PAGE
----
Testicular tumors with neuroglial neoplasms are extremely rare. In a recently published series of 124 testicular germ cell tumors with “somatic-type” malignancies, there was only one case (<1%) of malignant glioma.15 Additionally, Matoso’s cohort reported a broad morphological spectrum of tumors with neuroglial differentiation.22 Low-grade astrocytoma contains neuroglial components, including atypical cells with thick eosinophilic cytoplasmic processes (pilocytic features). Focally, there can be dense eosinophilic fibrillary structures resembling Rosenthal fibers. Meanwhile, ganglioglioma shows admixed variably sized glial cells with a ganglion cell component consisting of large nuclei with prominent nucleoli and abundant eosinophilic cytoplasm (Fig. 5a, b). In some areas, the fibrillary matrix shows characteristic spongy rarefaction (Fig. 5a, b). Anaplastic changes and tumor necrosis can also be seen (Fig. 5c). Gemistocytic astrocytoma presents with neoplastic cells with abundant eosinophilic cytoplasm and eccentric nuclei. Anaplastic astrocytoma is characterized by marked nuclear atypia and mitoses yet lacks microvascular proliferation, necrosis, and nuclear palisading; while glioblastoma demonstrates the presence of marked nuclear atypia, focal necrosis, pseudopalisading of tumor cells, and vascular hyperplasia. Rare gliosarcoma in GCT has been reported, which shows highly atypical spindle cell components associated with nests of nonspindle cell tumor cells with a fibrillary background. Nonetheless, the fibrillary background can be very subtle in higher grade (more cellular) lesions in which the fibrillary intercellular matrix might be difficult to recognize. However, the neuroglial nature of the tumors can be confirmed by performing immunohistochemistry for glial fibrillary acidic protein, which was positive in all the cases tested.22

Ganglioglioma in a retroperitoneal metastasis from a germ cell tumor.
Fig. 5  Ganglioglioma in a retroperitoneal metastasis from a germ cell tumor.

(a) Predominant low-grade tumor cells in the fibrillary matrix. (b) Admixed variably sized glial cells with a ganglion cell component consisting of large nuclei with prominent nucleoli and abundant eosinophilic cytoplasm. (c) Anaplastic changes and tumor necrosis (*) can be seen.


Although nephroblastoma is rare in the testis, we cannot ignore the high incidence of metastases from GCT-derived nephroblastoma.33 In SM patients with nephroblastoma in metastatic lesions, it should be differentiated from ENT and rhabdomyosarcoma. Nephroblastoma patients have better survival outcomes than patients with the other two components.34 Microscopic examination of the stroma, blastema, and epithelial structures can successfully differentiate nephroblastoma from ENT and rhabdomyosarcoma.34 Like Wilms tumor, nephroblastoma-like SM usually demonstrates a characteristic “triphasic” admixture of primitive epithelial, blastemal, and stromal components. The epithelial components may form tubules and glomeruloid structures. The blastemal component comprises small round cells with scant cytoplasm, which reassembles ENT. However, nephroblastoma is negative for neuroendocrine markers, such as synaptophysin and chromogranin A,34 while it expresses Wilms tumor protein 1, paired box 2, and paired box 8.35,36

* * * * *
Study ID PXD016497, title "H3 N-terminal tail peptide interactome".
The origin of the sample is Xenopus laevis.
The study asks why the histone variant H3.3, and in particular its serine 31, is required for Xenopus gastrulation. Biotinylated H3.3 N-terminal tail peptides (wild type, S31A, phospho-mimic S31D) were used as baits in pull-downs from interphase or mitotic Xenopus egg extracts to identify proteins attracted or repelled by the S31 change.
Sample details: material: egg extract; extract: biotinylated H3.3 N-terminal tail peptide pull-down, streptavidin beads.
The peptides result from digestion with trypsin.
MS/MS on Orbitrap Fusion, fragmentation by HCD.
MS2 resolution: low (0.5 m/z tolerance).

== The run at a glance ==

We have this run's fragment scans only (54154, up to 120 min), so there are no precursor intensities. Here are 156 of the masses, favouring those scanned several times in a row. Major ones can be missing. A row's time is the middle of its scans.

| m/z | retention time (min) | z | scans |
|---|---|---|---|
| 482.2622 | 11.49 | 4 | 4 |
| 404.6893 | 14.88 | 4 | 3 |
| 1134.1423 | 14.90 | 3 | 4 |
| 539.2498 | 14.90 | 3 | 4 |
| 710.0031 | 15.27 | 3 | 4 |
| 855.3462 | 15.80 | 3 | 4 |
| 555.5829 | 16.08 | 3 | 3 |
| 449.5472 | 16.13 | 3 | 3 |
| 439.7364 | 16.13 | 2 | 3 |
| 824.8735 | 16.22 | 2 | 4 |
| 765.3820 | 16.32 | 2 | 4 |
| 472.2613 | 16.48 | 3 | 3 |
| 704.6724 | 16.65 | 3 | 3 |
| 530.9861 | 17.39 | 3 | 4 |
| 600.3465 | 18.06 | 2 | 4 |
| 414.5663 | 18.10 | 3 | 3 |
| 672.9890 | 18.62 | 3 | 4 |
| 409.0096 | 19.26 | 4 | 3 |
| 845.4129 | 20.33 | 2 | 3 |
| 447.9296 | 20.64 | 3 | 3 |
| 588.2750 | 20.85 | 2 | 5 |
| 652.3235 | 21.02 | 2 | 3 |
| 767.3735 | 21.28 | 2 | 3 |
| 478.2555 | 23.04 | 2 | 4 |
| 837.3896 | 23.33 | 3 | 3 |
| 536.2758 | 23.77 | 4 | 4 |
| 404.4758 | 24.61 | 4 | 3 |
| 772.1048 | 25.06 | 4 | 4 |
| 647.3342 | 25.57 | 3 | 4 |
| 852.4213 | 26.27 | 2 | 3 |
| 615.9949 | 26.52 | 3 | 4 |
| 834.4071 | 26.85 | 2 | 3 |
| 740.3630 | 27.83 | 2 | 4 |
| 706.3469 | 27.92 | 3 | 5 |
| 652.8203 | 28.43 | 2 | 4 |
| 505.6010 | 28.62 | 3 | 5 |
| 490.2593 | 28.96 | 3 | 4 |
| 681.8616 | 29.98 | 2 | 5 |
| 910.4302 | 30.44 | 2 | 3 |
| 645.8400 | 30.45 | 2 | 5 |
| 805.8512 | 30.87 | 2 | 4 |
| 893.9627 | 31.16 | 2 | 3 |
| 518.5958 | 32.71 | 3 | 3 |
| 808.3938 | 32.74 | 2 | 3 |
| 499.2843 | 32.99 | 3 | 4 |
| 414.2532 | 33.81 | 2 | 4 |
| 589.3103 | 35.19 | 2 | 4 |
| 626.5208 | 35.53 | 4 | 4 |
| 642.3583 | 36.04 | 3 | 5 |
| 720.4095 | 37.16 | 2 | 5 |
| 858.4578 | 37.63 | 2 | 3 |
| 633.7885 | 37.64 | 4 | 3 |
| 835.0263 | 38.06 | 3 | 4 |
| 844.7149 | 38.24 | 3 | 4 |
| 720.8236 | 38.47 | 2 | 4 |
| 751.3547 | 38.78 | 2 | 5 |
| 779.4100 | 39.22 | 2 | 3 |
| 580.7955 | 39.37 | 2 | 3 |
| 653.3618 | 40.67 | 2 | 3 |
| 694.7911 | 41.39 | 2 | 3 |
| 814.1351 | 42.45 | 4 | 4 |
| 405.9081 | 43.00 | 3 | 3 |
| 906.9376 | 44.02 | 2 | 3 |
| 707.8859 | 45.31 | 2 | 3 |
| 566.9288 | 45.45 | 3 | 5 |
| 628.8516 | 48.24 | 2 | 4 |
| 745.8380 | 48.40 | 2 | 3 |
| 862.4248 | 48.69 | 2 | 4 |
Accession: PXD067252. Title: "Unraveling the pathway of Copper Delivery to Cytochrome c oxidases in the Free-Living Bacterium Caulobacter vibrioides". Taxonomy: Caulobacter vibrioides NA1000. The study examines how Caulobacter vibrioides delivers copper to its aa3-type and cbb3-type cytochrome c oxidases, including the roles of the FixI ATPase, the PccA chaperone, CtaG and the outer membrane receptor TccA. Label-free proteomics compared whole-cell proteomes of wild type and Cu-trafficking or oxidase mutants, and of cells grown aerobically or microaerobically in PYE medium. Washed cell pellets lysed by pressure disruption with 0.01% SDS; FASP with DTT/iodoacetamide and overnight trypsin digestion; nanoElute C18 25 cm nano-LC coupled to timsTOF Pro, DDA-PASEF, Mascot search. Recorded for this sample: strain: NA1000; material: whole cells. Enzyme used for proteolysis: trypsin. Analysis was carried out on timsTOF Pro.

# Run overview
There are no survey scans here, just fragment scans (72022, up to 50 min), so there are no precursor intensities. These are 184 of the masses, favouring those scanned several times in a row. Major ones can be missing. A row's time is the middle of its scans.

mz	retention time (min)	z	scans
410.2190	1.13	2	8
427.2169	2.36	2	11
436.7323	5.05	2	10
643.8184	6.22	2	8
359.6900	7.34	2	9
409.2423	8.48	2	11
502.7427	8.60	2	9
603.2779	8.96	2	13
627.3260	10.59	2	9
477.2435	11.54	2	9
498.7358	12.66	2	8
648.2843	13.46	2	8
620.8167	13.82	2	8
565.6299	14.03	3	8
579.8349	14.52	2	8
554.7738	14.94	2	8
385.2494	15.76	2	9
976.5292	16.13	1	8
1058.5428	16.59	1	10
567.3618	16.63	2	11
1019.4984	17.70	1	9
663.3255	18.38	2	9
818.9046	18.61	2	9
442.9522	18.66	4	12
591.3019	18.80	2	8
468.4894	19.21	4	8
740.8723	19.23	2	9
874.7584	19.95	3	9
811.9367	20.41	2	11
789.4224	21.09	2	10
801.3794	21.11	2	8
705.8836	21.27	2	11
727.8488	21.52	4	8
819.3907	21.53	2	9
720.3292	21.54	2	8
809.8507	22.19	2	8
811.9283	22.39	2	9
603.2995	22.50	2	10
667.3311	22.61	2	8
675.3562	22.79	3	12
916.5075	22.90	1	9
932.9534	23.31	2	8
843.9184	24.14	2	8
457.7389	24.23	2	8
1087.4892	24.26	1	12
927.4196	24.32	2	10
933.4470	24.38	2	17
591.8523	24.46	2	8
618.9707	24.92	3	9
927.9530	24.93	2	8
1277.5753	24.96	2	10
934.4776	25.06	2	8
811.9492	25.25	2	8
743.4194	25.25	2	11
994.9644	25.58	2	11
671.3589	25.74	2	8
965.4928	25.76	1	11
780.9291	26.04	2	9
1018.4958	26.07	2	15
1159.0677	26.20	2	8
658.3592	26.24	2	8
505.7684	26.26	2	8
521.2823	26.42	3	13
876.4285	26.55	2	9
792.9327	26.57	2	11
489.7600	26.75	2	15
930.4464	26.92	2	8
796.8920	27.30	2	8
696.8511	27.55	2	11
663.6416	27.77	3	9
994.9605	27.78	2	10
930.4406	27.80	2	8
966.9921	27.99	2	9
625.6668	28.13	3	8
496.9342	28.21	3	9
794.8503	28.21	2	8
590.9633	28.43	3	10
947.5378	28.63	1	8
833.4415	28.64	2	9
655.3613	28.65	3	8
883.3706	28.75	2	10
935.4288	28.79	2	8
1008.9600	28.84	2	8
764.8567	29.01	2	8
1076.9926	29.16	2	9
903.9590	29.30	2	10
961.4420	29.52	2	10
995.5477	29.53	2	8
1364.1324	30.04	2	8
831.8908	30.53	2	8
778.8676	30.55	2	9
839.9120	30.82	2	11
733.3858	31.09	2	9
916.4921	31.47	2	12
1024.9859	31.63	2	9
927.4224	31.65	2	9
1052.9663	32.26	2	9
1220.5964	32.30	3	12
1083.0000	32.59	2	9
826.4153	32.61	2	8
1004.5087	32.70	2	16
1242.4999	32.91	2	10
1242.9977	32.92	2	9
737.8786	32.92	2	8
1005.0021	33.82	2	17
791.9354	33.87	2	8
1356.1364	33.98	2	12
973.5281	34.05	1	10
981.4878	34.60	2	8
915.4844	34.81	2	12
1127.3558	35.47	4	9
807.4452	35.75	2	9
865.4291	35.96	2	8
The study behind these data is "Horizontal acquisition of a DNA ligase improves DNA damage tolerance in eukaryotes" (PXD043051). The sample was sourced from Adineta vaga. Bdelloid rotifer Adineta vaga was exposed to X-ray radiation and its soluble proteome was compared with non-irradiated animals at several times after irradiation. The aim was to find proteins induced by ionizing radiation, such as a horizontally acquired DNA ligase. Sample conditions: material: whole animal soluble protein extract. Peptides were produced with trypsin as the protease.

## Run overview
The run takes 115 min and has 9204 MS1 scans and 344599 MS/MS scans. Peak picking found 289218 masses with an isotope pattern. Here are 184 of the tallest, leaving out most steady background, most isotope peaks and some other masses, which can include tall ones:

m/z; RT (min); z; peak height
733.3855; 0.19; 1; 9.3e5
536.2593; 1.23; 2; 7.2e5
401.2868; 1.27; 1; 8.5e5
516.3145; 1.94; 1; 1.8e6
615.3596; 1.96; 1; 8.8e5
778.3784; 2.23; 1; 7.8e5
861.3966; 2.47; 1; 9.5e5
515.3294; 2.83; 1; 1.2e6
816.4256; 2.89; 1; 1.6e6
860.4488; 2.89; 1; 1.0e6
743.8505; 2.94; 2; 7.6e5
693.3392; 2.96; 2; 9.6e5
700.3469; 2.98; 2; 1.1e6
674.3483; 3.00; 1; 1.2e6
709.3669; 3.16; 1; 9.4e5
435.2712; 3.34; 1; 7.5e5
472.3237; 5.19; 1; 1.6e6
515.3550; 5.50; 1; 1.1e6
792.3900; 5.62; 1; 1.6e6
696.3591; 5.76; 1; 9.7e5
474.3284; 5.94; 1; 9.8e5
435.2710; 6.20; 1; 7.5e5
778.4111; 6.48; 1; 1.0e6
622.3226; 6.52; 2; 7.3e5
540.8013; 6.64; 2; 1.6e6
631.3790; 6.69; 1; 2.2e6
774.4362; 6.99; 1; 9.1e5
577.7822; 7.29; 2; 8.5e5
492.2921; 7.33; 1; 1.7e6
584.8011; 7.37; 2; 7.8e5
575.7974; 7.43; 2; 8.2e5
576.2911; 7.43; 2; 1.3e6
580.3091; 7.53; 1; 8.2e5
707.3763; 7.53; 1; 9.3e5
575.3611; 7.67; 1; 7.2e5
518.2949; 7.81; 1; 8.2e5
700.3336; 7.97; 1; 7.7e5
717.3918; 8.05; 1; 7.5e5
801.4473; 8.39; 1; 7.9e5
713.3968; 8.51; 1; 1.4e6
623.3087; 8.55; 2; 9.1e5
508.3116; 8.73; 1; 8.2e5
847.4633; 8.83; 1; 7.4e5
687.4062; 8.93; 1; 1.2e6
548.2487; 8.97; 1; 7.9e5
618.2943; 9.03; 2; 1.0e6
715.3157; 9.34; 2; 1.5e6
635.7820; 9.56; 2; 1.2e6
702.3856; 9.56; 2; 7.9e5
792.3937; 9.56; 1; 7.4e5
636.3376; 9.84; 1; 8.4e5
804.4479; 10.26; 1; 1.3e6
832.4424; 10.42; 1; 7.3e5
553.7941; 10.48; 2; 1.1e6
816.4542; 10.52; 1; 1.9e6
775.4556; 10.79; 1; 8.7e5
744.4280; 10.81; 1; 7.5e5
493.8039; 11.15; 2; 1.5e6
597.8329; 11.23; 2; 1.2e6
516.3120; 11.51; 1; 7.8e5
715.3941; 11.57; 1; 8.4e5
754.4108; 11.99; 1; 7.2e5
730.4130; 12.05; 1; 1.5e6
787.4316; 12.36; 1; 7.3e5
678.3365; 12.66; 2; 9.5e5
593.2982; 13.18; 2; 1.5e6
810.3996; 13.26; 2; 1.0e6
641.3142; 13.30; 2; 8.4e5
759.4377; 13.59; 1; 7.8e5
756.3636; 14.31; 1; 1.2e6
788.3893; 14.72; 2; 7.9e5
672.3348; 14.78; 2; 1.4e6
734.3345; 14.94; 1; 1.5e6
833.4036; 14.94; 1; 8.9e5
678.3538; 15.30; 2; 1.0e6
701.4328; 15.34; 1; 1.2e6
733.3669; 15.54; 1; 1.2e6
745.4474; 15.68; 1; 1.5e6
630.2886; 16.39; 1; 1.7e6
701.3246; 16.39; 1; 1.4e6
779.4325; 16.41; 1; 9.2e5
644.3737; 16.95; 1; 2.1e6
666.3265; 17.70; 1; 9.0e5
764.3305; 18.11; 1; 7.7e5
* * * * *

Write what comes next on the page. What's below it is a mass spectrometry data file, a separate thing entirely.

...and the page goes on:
Other SMs

Hematologic malignancies, such as acute myeloid leukemia and several others, may also be seen in SMs derived from GCTs, and the lineage of GCT can be confirmed by the presence of i(12p), the signature chromosomal alteration in GCT.37 In addition, melanoma and well-differentiated liposarcoma, which develop in retroperitoneal sites of patients with a history of GCT several decades after the original diagnosis, also have been described.23 Even more rarely, two different types of SM in GCT may develop simultaneously.3,38 Oosterhuis et al. have reported that a patient with testicular GCT developed an intestinal-type adenocarcinoma and a low-grade leiomyosarcoma in a late recurrence 19 years after the initial diagnosis of GCT, highlighting the pluripotential nature of GCT.39 Similarly, we recently encountered a metastatic GCT with SM of leiomyosarcoma and neuroglial neoplasm. All of the above findings support the concept that any malignancy developing in a patient with a history of GCT should be investigated for representing SM and tested for isochromosome 12p.

Genetics and histogenesis in the development and progression of SM

Genetic studies have suggested that GCT is associated with the acquisition of additional genetic material on the p-arm of chromosome 12, manifested as isochromosome 12p [i(12p)] or the amplification of specific areas of chromosome 12 (12p gain), and is often used as a genetic diagnostic marker of GCT.27 This characteristic chromosomal aberration is present in GCT, its various derived tumors, and at both primary and metastatic sites. The presence of i(12p) or 12p gain often means the transition from germ cell neoplasia in situ to an invasive tumor,40,41 and the overexpression of certain fragments will allow genes such as DAD-R, SOX5, and STELLA to be involved in the pathogenesis of GCT.42,43 For stem cell-like tumors in the retroperitoneum or mediastinum that are difficult to be diagnosed morphologically or serologically, studies have demonstrated that i(12p) can confirm the germ cell clonal origin of neoplasms like SM.27

Other than i(12p), additional chromosome abnormalities have been found to be associated with different subtypes of SM, and many of them are shared with their histological counterparts. For example, a rearrangement at 2q37 was identified in the transformation of embryonal rhabdomyosarcoma. The aberration of 11p may be involved in the pathogenesis of GCT with SM, such as nephroblastoma and rhabdomyosarcoma.44–46 The results of different chromosomal aberrations suggest significant genetic instability in the somatic cells of GCT. Nevertheless, it is difficult to predict the presence of secondary SM and possible subtype changes from a primary teratoma39 due to the near-triploid and unstable chromosomes of neoplasms.47 Primitive germ cells with chromosomal abnormalities can differentiate into normal somatic cells during growth, which is the normalization of the nuclei of tumor cells. However, such somatic cells may escape normalization and develop secondary malignancies due to chromosomal instability. Therefore, SM can be considered a failure to normalize cancer through a developmental pattern due to the cancer cells overturning normalizing cell-community effects.48